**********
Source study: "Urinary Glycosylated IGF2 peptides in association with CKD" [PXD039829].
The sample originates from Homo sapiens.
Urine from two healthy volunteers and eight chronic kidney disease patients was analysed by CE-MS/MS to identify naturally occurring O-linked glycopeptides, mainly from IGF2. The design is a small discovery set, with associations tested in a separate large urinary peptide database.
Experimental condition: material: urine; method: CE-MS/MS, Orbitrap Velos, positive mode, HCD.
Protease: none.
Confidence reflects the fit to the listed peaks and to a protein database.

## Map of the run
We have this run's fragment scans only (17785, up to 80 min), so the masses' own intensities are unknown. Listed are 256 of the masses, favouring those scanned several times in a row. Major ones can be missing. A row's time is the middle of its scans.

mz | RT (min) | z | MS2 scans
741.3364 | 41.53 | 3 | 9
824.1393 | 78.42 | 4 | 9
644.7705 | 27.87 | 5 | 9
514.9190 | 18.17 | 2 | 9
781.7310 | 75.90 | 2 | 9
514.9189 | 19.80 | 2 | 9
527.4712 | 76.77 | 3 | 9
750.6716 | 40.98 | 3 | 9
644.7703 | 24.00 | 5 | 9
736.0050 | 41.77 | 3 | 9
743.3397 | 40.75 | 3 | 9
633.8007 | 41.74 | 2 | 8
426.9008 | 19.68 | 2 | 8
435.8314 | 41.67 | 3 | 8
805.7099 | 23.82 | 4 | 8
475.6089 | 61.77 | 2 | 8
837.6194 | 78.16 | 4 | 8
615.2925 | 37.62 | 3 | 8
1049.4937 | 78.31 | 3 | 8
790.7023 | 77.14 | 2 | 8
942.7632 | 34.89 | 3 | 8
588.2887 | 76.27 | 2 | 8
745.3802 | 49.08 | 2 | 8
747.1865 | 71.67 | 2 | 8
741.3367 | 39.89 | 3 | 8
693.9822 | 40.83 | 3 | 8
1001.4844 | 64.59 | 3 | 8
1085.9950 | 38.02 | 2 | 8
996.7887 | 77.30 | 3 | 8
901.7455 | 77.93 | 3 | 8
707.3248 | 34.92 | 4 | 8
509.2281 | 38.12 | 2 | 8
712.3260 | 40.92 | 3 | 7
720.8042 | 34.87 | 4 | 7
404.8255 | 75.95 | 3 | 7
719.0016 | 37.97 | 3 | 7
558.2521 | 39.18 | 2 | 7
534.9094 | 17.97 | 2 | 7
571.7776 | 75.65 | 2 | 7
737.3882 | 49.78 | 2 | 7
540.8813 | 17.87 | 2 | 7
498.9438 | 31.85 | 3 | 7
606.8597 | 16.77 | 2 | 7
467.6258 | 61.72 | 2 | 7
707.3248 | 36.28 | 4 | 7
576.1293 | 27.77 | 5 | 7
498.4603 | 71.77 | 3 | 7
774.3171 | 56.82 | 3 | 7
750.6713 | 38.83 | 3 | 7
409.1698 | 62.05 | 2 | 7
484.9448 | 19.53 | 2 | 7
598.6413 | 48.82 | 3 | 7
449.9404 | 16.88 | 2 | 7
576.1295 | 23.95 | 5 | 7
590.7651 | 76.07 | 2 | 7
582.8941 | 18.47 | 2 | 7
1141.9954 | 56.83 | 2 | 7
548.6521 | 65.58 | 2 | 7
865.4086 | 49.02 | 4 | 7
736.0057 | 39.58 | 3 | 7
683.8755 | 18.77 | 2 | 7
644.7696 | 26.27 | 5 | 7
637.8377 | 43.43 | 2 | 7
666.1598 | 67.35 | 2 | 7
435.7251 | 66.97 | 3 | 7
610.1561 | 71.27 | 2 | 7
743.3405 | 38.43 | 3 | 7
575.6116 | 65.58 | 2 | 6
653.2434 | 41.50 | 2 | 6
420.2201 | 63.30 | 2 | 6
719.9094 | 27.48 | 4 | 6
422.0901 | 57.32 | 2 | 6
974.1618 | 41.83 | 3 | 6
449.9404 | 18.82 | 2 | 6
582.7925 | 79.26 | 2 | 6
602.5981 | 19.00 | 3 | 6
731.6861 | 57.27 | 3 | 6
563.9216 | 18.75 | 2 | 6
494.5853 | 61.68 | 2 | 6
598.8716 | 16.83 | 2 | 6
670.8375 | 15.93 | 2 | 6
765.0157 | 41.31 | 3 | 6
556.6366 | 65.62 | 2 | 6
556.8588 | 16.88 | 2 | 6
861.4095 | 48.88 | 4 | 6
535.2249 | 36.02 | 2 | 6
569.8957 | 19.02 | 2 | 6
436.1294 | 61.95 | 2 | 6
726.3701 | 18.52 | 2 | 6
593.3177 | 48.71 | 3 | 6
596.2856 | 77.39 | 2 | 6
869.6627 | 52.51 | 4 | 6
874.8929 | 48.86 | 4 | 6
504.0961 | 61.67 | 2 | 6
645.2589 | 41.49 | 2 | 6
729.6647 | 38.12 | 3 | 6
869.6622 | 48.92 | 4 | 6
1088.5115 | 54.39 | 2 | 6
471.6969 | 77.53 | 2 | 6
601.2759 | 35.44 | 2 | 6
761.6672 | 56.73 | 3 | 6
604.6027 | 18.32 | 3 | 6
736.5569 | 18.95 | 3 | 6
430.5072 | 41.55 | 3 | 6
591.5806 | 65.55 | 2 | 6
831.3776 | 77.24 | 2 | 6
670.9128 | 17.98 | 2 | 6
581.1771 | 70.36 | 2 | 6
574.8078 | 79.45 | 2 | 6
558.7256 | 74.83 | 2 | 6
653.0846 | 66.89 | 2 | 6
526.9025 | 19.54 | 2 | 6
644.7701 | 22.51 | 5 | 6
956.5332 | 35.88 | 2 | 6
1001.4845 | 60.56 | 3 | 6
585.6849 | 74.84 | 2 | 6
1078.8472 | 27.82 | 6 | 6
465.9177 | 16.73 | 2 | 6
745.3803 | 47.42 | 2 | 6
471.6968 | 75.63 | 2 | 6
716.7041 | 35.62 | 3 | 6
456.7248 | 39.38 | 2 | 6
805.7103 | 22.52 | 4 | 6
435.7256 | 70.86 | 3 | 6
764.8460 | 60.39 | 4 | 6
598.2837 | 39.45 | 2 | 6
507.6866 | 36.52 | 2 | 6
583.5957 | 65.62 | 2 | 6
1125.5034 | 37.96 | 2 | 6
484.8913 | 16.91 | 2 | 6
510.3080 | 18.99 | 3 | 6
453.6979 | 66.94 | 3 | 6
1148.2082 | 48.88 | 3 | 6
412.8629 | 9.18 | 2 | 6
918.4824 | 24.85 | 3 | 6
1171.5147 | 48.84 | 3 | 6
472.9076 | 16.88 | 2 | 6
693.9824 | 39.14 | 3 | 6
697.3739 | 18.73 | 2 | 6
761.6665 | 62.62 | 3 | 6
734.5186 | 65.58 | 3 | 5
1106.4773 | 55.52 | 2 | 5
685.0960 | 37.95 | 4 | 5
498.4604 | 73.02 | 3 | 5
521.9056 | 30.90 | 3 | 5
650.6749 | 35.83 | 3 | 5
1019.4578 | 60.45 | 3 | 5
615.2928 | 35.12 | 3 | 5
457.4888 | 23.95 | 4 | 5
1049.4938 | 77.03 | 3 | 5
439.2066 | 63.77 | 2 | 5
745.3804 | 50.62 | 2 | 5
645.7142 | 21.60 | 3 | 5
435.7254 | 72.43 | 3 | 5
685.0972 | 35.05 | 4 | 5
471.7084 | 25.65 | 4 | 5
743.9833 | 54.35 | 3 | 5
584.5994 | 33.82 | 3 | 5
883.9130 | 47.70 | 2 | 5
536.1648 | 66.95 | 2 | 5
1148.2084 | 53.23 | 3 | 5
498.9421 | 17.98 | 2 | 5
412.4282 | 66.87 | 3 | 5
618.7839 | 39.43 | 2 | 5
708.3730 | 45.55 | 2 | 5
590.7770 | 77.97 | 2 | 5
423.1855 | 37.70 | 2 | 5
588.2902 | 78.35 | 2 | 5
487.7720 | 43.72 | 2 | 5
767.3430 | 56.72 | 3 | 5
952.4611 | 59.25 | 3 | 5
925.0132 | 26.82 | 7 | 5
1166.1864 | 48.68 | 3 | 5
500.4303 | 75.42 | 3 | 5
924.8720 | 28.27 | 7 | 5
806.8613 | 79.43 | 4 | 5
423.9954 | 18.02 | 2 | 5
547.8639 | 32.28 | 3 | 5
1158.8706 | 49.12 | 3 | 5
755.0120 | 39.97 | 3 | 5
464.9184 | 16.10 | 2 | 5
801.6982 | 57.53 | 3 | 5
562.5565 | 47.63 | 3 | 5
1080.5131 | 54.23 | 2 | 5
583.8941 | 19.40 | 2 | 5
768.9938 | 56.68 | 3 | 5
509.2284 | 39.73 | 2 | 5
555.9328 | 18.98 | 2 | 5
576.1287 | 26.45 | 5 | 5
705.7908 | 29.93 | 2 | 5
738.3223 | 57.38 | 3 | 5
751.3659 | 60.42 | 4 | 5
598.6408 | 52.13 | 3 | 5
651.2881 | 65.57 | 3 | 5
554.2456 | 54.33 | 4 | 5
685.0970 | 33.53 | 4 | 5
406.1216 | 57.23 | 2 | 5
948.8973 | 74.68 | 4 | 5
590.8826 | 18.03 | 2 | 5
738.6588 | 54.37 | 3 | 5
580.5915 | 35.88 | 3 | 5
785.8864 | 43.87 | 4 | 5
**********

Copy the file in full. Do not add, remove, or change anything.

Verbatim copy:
Source study: "Urinary Glycosylated IGF2 peptides in association with CKD" [PXD039829].
The sample originates from Homo sapiens.
Urine from two healthy volunteers and eight chronic kidney disease patients was analysed by CE-MS/MS to identify naturally occurring O-linked glycopeptides, mainly from IGF2. The design is a small discovery set, with associations tested in a separate large urinary peptide database.
Experimental condition: material: urine; method: CE-MS/MS, Orbitrap Velos, positive mode, HCD.
Protease: none.
Confidence reflects the fit to the listed peaks and to a protein database.

## Map of the run
We have this run's fragment scans only (17785, up to 80 min), so the masses' own intensities are unknown. Listed are 256 of the masses, favouring those scanned several times in a row. Major ones can be missing. A row's time is the middle of its scans.

mz | RT (min) | z | MS2 scans
741.3364 | 41.53 | 3 | 9
824.1393 | 78.42 | 4 | 9
644.7705 | 27.87 | 5 | 9
514.9190 | 18.17 | 2 | 9
781.7310 | 75.90 | 2 | 9
514.9189 | 19.80 | 2 | 9
527.4712 | 76.77 | 3 | 9
750.6716 | 40.98 | 3 | 9
644.7703 | 24.00 | 5 | 9
736.0050 | 41.77 | 3 | 9
743.3397 | 40.75 | 3 | 9
633.8007 | 41.74 | 2 | 8
426.9008 | 19.68 | 2 | 8
435.8314 | 41.67 | 3 | 8
805.7099 | 23.82 | 4 | 8
475.6089 | 61.77 | 2 | 8
837.6194 | 78.16 | 4 | 8
615.2925 | 37.62 | 3 | 8
1049.4937 | 78.31 | 3 | 8
790.7023 | 77.14 | 2 | 8
942.7632 | 34.89 | 3 | 8
588.2887 | 76.27 | 2 | 8
745.3802 | 49.08 | 2 | 8
747.1865 | 71.67 | 2 | 8
741.3367 | 39.89 | 3 | 8
693.9822 | 40.83 | 3 | 8
1001.4844 | 64.59 | 3 | 8
1085.9950 | 38.02 | 2 | 8
996.7887 | 77.30 | 3 | 8
901.7455 | 77.93 | 3 | 8
707.3248 | 34.92 | 4 | 8
509.2281 | 38.12 | 2 | 8
712.3260 | 40.92 | 3 | 7
720.8042 | 34.87 | 4 | 7
404.8255 | 75.95 | 3 | 7
719.0016 | 37.97 | 3 | 7
558.2521 | 39.18 | 2 | 7
534.9094 | 17.97 | 2 | 7
571.7776 | 75.65 | 2 | 7
737.3882 | 49.78 | 2 | 7
540.8813 | 17.87 | 2 | 7
498.9438 | 31.85 | 3 | 7
606.8597 | 16.77 | 2 | 7
467.6258 | 61.72 | 2 | 7
707.3248 | 36.28 | 4 | 7
576.1293 | 27.77 | 5 | 7
498.4603 | 71.77 | 3 | 7
774.3171 | 56.82 | 3 | 7
750.6713 | 38.83 | 3 | 7
409.1698 | 62.05 | 2 | 7
484.9448 | 19.53 | 2 | 7
598.6413 | 48.82 | 3 | 7
449.9404 | 16.88 | 2 | 7
576.1295 | 23.95 | 5 | 7
590.7651 | 76.07 | 2 | 7
582.8941 | 18.47 | 2 | 7
1141.9954 | 56.83 | 2 | 7
548.6521 | 65.58 | 2 | 7
865.4086 | 49.02 | 4 | 7
736.0057 | 39.58 | 3 | 7
683.8755 | 18.77 | 2 | 7
644.7696 | 26.27 | 5 | 7
637.8377 | 43.43 | 2 | 7
666.1598 | 67.35 | 2 | 7
435.7251 | 66.97 | 3 | 7
610.1561 | 71.27 | 2 | 7
743.3405 | 38.43 | 3 | 7
575.6116 | 65.58 | 2 | 6
653.2434 | 41.50 | 2 | 6
420.2201 | 63.30 | 2 | 6
719.9094 | 27.48 | 4 | 6
422.0901 | 57.32 | 2 | 6
974.1618 | 41.83 | 3 | 6
449.9404 | 18.82 | 2 | 6
582.7925 | 79.26 | 2 | 6
602.5981 | 19.00 | 3 | 6
731.6861 | 57.27 | 3 | 6
563.9216 | 18.75 | 2 | 6
494.5853 | 61.68 | 2 | 6
598.8716 | 16.83 | 2 | 6
670.8375 | 15.93 | 2 | 6
765.0157 | 41.31 | 3 | 6
556.6366 | 65.62 | 2 | 6
556.8588 | 16.88 | 2 | 6
861.4095 | 48.88 | 4 | 6
535.2249 | 36.02 | 2 | 6
569.8957 | 19.02 | 2 | 6
436.1294 | 61.95 | 2 | 6
726.3701 | 18.52 | 2 | 6
593.3177 | 48.71 | 3 | 6
596.2856 | 77.39 | 2 | 6
869.6627 | 52.51 | 4 | 6
874.8929 | 48.86 | 4 | 6
504.0961 | 61.67 | 2 | 6
645.2589 | 41.49 | 2 | 6
729.6647 | 38.12 | 3 | 6
869.6622 | 48.92 | 4 | 6
1088.5115 | 54.39 | 2 | 6
471.6969 | 77.53 | 2 | 6
601.2759 | 35.44 | 2 | 6
761.6672 | 56.73 | 3 | 6
604.6027 | 18.32 | 3 | 6
736.5569 | 18.95 | 3 | 6
430.5072 | 41.55 | 3 | 6
591.5806 | 65.55 | 2 | 6
831.3776 | 77.24 | 2 | 6
670.9128 | 17.98 | 2 | 6
581.1771 | 70.36 | 2 | 6
574.8078 | 79.45 | 2 | 6
558.7256 | 74.83 | 2 | 6
653.0846 | 66.89 | 2 | 6
526.9025 | 19.54 | 2 | 6
644.7701 | 22.51 | 5 | 6
956.5332 | 35.88 | 2 | 6
1001.4845 | 60.56 | 3 | 6
585.6849 | 74.84 | 2 | 6
1078.8472 | 27.82 | 6 | 6
465.9177 | 16.73 | 2 | 6
745.3803 | 47.42 | 2 | 6
471.6968 | 75.63 | 2 | 6
716.7041 | 35.62 | 3 | 6
456.7248 | 39.38 | 2 | 6
805.7103 | 22.52 | 4 | 6
435.7256 | 70.86 | 3 | 6
764.8460 | 60.39 | 4 | 6
598.2837 | 39.45 | 2 | 6
507.6866 | 36.52 | 2 | 6
583.5957 | 65.62 | 2 | 6
1125.5034 | 37.96 | 2 | 6
484.8913 | 16.91 | 2 | 6
510.3080 | 18.99 | 3 | 6
453.6979 | 66.94 | 3 | 6
1148.2082 | 48.88 | 3 | 6
412.8629 | 9.18 | 2 | 6
918.4824 | 24.85 | 3 | 6
1171.5147 | 48.84 | 3 | 6
472.9076 | 16.88 | 2 | 6
693.9824 | 39.14 | 3 | 6
697.3739 | 18.73 | 2 | 6
761.6665 | 62.62 | 3 | 6
734.5186 | 65.58 | 3 | 5
1106.4773 | 55.52 | 2 | 5
685.0960 | 37.95 | 4 | 5
498.4604 | 73.02 | 3 | 5
521.9056 | 30.90 | 3 | 5
650.6749 | 35.83 | 3 | 5
1019.4578 | 60.45 | 3 | 5
615.2928 | 35.12 | 3 | 5
457.4888 | 23.95 | 4 | 5
1049.4938 | 77.03 | 3 | 5
439.2066 | 63.77 | 2 | 5
745.3804 | 50.62 | 2 | 5
645.7142 | 21.60 | 3 | 5
435.7254 | 72.43 | 3 | 5
685.0972 | 35.05 | 4 | 5
471.7084 | 25.65 | 4 | 5
743.9833 | 54.35 | 3 | 5
584.5994 | 33.82 | 3 | 5
883.9130 | 47.70 | 2 | 5
536.1648 | 66.95 | 2 | 5
1148.2084 | 53.23 | 3 | 5
498.9421 | 17.98 | 2 | 5
412.4282 | 66.87 | 3 | 5
618.7839 | 39.43 | 2 | 5
708.3730 | 45.55 | 2 | 5
590.7770 | 77.97 | 2 | 5
423.1855 | 37.70 | 2 | 5
588.2902 | 78.35 | 2 | 5
487.7720 | 43.72 | 2 | 5
767.3430 | 56.72 | 3 | 5
952.4611 | 59.25 | 3 | 5
925.0132 | 26.82 | 7 | 5
1166.1864 | 48.68 | 3 | 5
500.4303 | 75.42 | 3 | 5
924.8720 | 28.27 | 7 | 5
806.8613 | 79.43 | 4 | 5
423.9954 | 18.02 | 2 | 5
547.8639 | 32.28 | 3 | 5
1158.8706 | 49.12 | 3 | 5
755.0120 | 39.97 | 3 | 5
464.9184 | 16.10 | 2 | 5
801.6982 | 57.53 | 3 | 5
562.5565 | 47.63 | 3 | 5
1080.5131 | 54.23 | 2 | 5
583.8941 | 19.40 | 2 | 5
768.9938 | 56.68 | 3 | 5
509.2284 | 39.73 | 2 | 5
555.9328 | 18.98 | 2 | 5
576.1287 | 26.45 | 5 | 5
705.7908 | 29.93 | 2 | 5
738.3223 | 57.38 | 3 | 5
751.3659 | 60.42 | 4 | 5
598.6408 | 52.13 | 3 | 5
651.2881 | 65.57 | 3 | 5
554.2456 | 54.33 | 4 | 5
685.0970 | 33.53 | 4 | 5
406.1216 | 57.23 | 2 | 5
948.8973 | 74.68 | 4 | 5
590.8826 | 18.03 | 2 | 5
738.6588 | 54.37 | 3 | 5
580.5915 | 35.88 | 3 | 5
785.8864 | 43.87 | 4 | 5